The purpose of this study was to examine the differences between consumers who participate in apparel retail subscription services such as Stitch Fix and Le Tote, and those who do not. Based on Tajfel and Turner's Social Identity Theory (1979), individuals categorize themselves in social groups to define their membership within society at large. Membership in apparel subscriber and nonsubscriber groups may warrant different behaviors and orientations, such as environmental concern and hedonic shopping motivation. An online survey was administered to 380 adults. The results from t-tests indicated a statistically significant difference in environmental concern and hedonic shopping motivation with subscribers being more concerned with the environment and more hedonic than non-subscribers are. These findings suggest that subscription services might be able to attract consumers through marketing campaigns that feature sustainable messaging, along with a shopping enjoyment factor.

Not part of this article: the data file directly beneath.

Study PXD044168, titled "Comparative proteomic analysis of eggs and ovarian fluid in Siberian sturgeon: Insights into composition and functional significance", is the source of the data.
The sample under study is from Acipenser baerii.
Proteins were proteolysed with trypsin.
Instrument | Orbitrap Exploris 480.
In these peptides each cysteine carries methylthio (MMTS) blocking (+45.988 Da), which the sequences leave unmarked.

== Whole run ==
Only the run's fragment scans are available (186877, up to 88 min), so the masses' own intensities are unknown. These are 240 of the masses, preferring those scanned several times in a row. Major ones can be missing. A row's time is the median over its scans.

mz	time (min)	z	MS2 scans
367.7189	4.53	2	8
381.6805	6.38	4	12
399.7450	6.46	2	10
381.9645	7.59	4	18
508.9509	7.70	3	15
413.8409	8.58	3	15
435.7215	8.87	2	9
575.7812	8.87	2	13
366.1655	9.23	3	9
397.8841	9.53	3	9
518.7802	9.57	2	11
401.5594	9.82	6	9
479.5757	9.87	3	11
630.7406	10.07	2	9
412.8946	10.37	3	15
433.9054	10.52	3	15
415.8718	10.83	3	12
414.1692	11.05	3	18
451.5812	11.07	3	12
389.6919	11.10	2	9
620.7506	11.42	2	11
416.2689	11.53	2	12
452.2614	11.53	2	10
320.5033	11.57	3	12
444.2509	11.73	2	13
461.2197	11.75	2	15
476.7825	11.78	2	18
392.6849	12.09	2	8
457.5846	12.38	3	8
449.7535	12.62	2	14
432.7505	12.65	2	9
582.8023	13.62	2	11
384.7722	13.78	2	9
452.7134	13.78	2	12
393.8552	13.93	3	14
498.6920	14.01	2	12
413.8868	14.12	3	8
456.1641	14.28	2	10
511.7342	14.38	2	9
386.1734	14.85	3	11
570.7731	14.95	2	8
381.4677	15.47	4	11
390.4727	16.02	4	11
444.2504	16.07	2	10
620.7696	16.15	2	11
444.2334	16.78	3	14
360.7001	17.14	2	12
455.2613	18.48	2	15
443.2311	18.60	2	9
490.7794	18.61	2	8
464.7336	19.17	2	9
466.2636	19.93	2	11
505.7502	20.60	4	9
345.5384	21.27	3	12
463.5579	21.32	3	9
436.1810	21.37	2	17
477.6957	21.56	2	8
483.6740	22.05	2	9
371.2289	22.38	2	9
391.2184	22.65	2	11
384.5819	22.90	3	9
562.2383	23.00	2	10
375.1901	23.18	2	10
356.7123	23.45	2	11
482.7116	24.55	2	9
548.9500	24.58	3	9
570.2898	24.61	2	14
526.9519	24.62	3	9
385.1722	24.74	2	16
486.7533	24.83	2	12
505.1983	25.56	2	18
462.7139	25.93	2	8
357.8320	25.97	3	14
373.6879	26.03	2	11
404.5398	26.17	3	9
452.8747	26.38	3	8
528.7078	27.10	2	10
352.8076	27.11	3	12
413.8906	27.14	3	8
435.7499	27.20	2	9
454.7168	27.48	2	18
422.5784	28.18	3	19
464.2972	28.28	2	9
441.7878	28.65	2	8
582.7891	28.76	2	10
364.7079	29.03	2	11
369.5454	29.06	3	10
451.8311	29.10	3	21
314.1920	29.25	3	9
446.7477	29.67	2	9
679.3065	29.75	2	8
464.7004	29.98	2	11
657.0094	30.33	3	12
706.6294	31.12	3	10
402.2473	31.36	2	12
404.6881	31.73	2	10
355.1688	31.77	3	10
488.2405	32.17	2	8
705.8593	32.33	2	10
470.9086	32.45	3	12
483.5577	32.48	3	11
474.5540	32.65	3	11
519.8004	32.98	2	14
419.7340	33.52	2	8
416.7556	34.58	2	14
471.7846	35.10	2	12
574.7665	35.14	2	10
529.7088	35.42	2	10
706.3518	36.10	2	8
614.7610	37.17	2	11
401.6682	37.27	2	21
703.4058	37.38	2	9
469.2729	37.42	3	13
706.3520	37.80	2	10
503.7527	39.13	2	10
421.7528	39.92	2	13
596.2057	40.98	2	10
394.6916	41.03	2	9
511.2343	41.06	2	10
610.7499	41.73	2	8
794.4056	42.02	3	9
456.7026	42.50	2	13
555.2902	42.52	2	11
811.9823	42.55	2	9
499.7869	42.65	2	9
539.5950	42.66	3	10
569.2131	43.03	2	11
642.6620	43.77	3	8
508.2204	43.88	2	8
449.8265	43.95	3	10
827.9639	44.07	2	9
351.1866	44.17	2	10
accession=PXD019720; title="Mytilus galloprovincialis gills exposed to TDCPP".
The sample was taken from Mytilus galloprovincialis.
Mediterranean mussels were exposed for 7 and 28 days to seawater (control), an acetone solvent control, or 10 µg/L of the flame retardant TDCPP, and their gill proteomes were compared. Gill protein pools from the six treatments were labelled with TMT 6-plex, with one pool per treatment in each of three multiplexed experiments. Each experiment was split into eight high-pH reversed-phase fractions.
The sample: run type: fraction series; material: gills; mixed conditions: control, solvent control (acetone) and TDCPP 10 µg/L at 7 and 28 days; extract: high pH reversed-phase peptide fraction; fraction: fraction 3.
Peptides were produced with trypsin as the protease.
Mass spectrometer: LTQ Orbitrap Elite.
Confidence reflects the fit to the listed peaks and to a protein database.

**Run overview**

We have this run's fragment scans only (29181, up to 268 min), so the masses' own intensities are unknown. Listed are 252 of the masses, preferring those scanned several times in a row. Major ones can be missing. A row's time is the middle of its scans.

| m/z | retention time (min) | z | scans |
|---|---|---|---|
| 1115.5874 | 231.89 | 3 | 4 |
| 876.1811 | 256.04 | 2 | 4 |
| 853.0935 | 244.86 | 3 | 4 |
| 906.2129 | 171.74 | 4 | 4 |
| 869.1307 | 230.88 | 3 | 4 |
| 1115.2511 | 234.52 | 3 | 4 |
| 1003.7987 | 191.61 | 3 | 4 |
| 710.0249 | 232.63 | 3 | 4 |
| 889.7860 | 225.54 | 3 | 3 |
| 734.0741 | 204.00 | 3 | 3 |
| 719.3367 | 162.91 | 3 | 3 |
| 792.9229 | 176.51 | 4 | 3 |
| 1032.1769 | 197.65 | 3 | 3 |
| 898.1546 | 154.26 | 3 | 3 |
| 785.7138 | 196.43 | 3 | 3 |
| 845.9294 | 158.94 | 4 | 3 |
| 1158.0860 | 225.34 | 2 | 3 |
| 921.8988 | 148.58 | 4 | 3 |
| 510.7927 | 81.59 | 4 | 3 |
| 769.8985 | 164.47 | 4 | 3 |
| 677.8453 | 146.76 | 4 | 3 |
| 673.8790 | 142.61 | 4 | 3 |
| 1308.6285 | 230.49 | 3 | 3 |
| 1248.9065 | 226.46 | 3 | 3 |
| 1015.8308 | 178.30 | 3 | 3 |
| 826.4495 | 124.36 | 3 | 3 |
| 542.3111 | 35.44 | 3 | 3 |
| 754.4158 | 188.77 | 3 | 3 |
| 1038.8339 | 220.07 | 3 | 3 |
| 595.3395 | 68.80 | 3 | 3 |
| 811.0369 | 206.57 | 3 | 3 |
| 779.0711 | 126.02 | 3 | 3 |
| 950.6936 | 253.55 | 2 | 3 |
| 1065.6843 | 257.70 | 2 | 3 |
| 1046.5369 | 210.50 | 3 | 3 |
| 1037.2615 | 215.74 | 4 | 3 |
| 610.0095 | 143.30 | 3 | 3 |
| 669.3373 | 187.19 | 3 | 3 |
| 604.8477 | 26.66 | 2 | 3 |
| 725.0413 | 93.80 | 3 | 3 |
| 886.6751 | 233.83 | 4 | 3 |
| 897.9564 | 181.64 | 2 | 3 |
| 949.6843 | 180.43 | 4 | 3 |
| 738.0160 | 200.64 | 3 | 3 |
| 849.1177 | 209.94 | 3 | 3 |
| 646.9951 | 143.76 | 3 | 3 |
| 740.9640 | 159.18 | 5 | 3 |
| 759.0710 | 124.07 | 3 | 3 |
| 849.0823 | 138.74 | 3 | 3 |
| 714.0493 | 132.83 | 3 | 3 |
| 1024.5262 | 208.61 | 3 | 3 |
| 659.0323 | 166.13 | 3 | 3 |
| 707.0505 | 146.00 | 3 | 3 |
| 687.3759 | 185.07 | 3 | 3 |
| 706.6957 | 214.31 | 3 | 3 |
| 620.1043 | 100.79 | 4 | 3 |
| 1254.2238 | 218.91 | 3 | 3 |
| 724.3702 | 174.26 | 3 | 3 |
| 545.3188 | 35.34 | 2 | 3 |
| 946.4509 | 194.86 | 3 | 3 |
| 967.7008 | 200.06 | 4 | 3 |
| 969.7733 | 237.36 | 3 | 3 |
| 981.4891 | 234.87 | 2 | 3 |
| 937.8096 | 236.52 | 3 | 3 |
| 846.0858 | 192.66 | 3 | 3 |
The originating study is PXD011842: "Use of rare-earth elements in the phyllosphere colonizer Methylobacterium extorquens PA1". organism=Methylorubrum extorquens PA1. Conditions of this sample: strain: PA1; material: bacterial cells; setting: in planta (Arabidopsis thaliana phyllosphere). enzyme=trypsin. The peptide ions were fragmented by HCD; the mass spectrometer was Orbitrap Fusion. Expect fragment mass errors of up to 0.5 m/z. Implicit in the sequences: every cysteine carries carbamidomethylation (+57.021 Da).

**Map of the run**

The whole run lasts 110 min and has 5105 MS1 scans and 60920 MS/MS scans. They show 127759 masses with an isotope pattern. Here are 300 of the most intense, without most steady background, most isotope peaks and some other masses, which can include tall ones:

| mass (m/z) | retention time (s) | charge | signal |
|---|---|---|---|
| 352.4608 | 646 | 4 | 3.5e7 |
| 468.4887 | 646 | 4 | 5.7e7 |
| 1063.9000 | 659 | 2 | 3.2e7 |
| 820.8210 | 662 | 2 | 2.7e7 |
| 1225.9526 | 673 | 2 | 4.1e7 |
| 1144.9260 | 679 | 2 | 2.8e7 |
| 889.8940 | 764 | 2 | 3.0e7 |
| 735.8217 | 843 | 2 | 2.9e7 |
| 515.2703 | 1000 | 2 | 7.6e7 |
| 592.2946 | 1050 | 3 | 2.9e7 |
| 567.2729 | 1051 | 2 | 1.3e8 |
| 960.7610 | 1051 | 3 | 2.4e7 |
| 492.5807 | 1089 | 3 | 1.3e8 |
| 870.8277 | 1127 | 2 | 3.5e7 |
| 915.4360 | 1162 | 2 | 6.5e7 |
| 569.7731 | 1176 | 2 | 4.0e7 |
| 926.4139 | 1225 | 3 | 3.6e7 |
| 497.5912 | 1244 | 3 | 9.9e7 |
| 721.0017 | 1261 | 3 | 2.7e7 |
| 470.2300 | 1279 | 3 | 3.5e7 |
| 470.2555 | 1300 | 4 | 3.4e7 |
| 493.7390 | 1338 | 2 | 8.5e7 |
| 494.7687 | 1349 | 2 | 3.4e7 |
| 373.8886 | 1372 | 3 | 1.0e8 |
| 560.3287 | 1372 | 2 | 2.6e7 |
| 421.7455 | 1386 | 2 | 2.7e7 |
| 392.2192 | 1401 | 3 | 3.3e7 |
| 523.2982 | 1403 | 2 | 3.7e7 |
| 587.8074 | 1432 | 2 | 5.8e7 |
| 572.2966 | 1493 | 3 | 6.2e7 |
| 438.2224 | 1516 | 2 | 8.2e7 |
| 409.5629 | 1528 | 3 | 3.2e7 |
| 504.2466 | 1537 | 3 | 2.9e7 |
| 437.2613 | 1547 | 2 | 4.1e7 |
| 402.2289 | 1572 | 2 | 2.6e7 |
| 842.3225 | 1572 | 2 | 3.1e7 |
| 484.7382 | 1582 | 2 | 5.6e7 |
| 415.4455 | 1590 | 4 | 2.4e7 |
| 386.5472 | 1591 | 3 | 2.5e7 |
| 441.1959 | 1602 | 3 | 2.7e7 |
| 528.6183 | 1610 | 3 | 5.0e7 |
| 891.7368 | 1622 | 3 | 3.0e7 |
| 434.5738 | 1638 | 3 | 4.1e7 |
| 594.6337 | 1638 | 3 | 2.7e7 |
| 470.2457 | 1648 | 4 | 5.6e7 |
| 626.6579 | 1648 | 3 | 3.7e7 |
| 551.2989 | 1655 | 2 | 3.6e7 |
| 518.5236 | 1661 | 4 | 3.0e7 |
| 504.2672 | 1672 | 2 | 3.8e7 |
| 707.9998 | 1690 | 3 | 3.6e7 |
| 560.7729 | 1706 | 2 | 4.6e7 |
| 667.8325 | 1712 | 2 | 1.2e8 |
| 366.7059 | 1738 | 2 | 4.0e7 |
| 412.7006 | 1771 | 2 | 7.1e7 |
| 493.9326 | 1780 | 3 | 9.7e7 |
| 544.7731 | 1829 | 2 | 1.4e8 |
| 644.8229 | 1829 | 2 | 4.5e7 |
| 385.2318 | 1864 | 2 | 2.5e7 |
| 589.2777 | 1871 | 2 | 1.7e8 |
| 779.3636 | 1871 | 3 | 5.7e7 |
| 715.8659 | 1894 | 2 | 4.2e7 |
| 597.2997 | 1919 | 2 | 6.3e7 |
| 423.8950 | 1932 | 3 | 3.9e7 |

Keywords: Collaborative consumption, Social identity theory, Apparel subscription services, Sustainability
How to Cite:
Rothenberg, L. & Matthews, D. R., (2020) “I Subscribe, Therefore I Am: An Assessment of Apparel Retail Subscription Consumers and Environmental Sustainability”, Sustainability in Fashion 1(1). doi: https://doi.org/10.31274/susfashion.11482